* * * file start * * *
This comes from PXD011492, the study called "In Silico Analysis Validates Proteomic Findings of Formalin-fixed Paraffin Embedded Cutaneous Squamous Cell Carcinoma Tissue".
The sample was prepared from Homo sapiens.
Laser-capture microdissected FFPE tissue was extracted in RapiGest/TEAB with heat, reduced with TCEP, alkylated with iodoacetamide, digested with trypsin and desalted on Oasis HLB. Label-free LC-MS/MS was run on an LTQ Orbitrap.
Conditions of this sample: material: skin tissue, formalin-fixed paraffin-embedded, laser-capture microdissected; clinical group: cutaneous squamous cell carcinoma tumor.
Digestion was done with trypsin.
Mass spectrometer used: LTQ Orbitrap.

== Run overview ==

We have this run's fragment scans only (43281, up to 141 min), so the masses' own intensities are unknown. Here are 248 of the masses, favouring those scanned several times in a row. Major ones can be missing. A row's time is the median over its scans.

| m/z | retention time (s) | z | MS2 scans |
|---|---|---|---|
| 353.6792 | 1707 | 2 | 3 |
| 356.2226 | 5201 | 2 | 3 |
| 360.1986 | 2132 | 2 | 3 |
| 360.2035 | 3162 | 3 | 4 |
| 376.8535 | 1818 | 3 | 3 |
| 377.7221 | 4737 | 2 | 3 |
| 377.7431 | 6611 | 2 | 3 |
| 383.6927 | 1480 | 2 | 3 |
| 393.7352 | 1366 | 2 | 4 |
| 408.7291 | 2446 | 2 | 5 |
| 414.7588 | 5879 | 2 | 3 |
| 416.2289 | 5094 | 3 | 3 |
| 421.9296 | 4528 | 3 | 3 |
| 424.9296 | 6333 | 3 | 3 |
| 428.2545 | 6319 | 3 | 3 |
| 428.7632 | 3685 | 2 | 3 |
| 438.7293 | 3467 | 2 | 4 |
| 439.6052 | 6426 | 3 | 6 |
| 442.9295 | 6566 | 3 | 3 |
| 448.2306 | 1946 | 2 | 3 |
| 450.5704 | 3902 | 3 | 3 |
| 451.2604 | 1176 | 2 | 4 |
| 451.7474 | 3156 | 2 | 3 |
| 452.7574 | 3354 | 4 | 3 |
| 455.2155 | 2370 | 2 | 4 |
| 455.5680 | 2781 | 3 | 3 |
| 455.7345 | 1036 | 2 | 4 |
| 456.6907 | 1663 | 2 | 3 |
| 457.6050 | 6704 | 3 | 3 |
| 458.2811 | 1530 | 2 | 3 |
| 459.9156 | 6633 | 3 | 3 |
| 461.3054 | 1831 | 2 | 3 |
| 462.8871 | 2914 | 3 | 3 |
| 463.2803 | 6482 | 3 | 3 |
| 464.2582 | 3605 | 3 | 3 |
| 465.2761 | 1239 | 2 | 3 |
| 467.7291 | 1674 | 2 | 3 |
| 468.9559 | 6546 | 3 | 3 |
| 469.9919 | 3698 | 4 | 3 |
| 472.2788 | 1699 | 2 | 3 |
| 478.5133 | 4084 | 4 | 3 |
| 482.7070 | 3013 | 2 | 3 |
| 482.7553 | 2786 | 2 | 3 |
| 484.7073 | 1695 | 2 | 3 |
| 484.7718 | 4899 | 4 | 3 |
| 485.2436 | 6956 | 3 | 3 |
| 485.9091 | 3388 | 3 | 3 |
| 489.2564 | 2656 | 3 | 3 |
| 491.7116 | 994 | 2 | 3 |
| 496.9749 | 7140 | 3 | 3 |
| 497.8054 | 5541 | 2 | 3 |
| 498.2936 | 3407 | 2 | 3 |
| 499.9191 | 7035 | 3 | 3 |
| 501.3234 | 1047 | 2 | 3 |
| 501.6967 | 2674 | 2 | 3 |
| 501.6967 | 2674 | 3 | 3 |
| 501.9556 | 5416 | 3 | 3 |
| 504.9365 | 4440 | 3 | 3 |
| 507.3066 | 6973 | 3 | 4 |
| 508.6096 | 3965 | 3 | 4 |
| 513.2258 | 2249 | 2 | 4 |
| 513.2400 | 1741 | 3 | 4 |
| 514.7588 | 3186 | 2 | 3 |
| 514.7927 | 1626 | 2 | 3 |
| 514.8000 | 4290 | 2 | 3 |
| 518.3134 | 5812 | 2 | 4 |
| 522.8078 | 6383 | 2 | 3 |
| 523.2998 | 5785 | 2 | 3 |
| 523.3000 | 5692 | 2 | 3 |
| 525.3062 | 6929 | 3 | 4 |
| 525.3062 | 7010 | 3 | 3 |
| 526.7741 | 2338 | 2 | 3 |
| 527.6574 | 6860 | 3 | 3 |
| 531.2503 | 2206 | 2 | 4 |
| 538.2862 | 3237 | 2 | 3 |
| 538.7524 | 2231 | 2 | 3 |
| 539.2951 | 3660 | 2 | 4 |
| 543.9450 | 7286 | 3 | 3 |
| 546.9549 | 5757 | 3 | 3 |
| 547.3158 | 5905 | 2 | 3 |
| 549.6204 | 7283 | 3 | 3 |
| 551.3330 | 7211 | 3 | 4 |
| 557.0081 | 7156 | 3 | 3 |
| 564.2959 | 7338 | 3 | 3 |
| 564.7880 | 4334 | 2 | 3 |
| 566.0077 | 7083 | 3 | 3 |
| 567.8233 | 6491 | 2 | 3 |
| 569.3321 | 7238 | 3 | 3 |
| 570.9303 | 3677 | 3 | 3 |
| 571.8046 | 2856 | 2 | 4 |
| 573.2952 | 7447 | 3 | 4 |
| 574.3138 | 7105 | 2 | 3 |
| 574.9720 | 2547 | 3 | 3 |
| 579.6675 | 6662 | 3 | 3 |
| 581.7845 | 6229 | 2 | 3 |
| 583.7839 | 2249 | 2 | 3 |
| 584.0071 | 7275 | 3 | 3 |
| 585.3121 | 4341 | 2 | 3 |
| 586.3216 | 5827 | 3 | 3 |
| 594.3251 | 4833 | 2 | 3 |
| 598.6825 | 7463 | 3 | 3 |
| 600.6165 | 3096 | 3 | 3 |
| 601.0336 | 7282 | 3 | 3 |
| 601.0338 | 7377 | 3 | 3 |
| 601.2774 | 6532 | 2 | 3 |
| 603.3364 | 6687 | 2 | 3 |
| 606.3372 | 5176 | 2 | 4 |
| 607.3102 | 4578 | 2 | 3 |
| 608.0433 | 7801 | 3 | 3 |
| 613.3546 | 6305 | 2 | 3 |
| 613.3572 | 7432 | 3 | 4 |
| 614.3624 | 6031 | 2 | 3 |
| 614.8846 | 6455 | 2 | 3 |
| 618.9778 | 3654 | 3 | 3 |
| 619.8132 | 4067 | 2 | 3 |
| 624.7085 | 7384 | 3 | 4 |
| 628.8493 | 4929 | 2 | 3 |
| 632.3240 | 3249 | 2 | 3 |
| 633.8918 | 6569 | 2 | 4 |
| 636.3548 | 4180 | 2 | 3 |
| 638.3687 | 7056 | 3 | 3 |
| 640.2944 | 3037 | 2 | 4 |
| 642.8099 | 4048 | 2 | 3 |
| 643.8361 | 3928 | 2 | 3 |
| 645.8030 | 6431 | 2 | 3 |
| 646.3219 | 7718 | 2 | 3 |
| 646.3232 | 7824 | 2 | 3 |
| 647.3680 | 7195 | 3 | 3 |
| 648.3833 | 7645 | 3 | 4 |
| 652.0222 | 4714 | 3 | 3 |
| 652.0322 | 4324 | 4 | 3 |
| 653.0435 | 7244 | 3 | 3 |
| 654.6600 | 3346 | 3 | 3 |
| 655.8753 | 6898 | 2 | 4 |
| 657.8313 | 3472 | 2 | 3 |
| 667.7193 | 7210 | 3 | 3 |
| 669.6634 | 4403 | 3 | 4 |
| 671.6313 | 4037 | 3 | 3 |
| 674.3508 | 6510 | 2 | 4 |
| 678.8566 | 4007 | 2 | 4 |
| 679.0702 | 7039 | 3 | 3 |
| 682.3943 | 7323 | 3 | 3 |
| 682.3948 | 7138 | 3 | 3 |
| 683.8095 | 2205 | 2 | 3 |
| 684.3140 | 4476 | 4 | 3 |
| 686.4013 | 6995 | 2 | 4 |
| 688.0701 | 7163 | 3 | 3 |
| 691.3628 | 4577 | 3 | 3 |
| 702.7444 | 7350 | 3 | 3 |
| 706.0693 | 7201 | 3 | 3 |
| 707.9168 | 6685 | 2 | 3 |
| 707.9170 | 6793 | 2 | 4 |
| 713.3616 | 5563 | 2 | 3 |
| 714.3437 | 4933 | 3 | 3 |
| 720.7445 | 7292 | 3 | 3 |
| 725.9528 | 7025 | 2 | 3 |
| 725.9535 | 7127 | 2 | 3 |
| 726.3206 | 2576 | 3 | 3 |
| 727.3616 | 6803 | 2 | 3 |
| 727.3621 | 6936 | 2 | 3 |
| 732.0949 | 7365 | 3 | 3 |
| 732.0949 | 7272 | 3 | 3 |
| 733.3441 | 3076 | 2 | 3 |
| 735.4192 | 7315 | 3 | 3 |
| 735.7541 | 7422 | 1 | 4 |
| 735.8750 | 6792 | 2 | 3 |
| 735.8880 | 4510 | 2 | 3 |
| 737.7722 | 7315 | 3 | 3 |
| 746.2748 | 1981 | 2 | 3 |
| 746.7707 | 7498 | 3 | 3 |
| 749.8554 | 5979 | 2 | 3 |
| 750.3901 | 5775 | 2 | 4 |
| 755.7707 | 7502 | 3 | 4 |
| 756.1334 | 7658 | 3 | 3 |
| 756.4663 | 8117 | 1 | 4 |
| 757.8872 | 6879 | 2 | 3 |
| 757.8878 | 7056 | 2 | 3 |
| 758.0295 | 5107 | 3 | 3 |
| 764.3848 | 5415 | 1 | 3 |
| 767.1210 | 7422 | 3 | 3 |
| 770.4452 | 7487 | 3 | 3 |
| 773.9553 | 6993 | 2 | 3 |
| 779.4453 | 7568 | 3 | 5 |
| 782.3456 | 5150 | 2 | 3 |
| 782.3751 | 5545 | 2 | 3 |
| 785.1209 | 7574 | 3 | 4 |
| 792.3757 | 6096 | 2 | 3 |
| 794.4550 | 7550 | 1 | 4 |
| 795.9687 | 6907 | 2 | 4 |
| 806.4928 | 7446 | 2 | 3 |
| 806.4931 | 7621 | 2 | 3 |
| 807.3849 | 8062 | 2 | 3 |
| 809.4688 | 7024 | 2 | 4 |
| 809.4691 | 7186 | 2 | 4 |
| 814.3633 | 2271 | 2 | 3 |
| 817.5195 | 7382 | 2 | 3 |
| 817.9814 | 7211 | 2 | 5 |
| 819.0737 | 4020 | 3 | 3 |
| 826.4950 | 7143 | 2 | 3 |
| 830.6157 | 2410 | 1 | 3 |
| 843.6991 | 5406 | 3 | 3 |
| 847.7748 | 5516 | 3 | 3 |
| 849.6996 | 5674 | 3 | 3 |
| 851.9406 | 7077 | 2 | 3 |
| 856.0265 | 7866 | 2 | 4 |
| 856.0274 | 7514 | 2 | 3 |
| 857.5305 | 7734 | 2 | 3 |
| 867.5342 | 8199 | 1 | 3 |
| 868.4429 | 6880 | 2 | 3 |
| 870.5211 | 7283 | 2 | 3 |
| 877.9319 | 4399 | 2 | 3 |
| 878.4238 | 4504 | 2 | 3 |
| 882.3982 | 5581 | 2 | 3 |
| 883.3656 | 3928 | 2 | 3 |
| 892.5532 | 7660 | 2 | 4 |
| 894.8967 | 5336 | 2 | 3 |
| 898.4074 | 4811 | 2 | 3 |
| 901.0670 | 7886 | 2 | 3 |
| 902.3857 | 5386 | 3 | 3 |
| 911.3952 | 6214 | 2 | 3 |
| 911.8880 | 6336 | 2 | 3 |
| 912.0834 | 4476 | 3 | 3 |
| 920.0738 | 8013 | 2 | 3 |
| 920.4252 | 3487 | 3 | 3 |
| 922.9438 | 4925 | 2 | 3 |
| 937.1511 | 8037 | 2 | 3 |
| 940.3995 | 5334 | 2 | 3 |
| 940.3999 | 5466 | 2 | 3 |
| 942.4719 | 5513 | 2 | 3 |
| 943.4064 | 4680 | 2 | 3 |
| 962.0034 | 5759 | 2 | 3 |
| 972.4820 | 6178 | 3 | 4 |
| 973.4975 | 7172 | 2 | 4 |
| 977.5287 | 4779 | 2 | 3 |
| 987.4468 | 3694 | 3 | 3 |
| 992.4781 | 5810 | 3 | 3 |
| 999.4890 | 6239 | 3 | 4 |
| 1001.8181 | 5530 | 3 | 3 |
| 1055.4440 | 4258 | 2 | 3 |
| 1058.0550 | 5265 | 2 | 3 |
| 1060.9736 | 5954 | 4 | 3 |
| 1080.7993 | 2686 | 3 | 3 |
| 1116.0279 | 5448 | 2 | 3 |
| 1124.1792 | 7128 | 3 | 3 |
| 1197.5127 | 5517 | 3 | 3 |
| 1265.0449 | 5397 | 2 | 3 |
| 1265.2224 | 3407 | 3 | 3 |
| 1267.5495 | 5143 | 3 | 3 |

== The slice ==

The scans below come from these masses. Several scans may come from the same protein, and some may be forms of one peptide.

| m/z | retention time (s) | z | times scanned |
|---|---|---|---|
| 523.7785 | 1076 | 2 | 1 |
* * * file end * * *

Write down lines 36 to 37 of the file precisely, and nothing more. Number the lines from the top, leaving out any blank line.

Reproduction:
| 455.5680 | 2781 | 3 | 3 |
| 455.7345 | 1036 | 2 | 4 |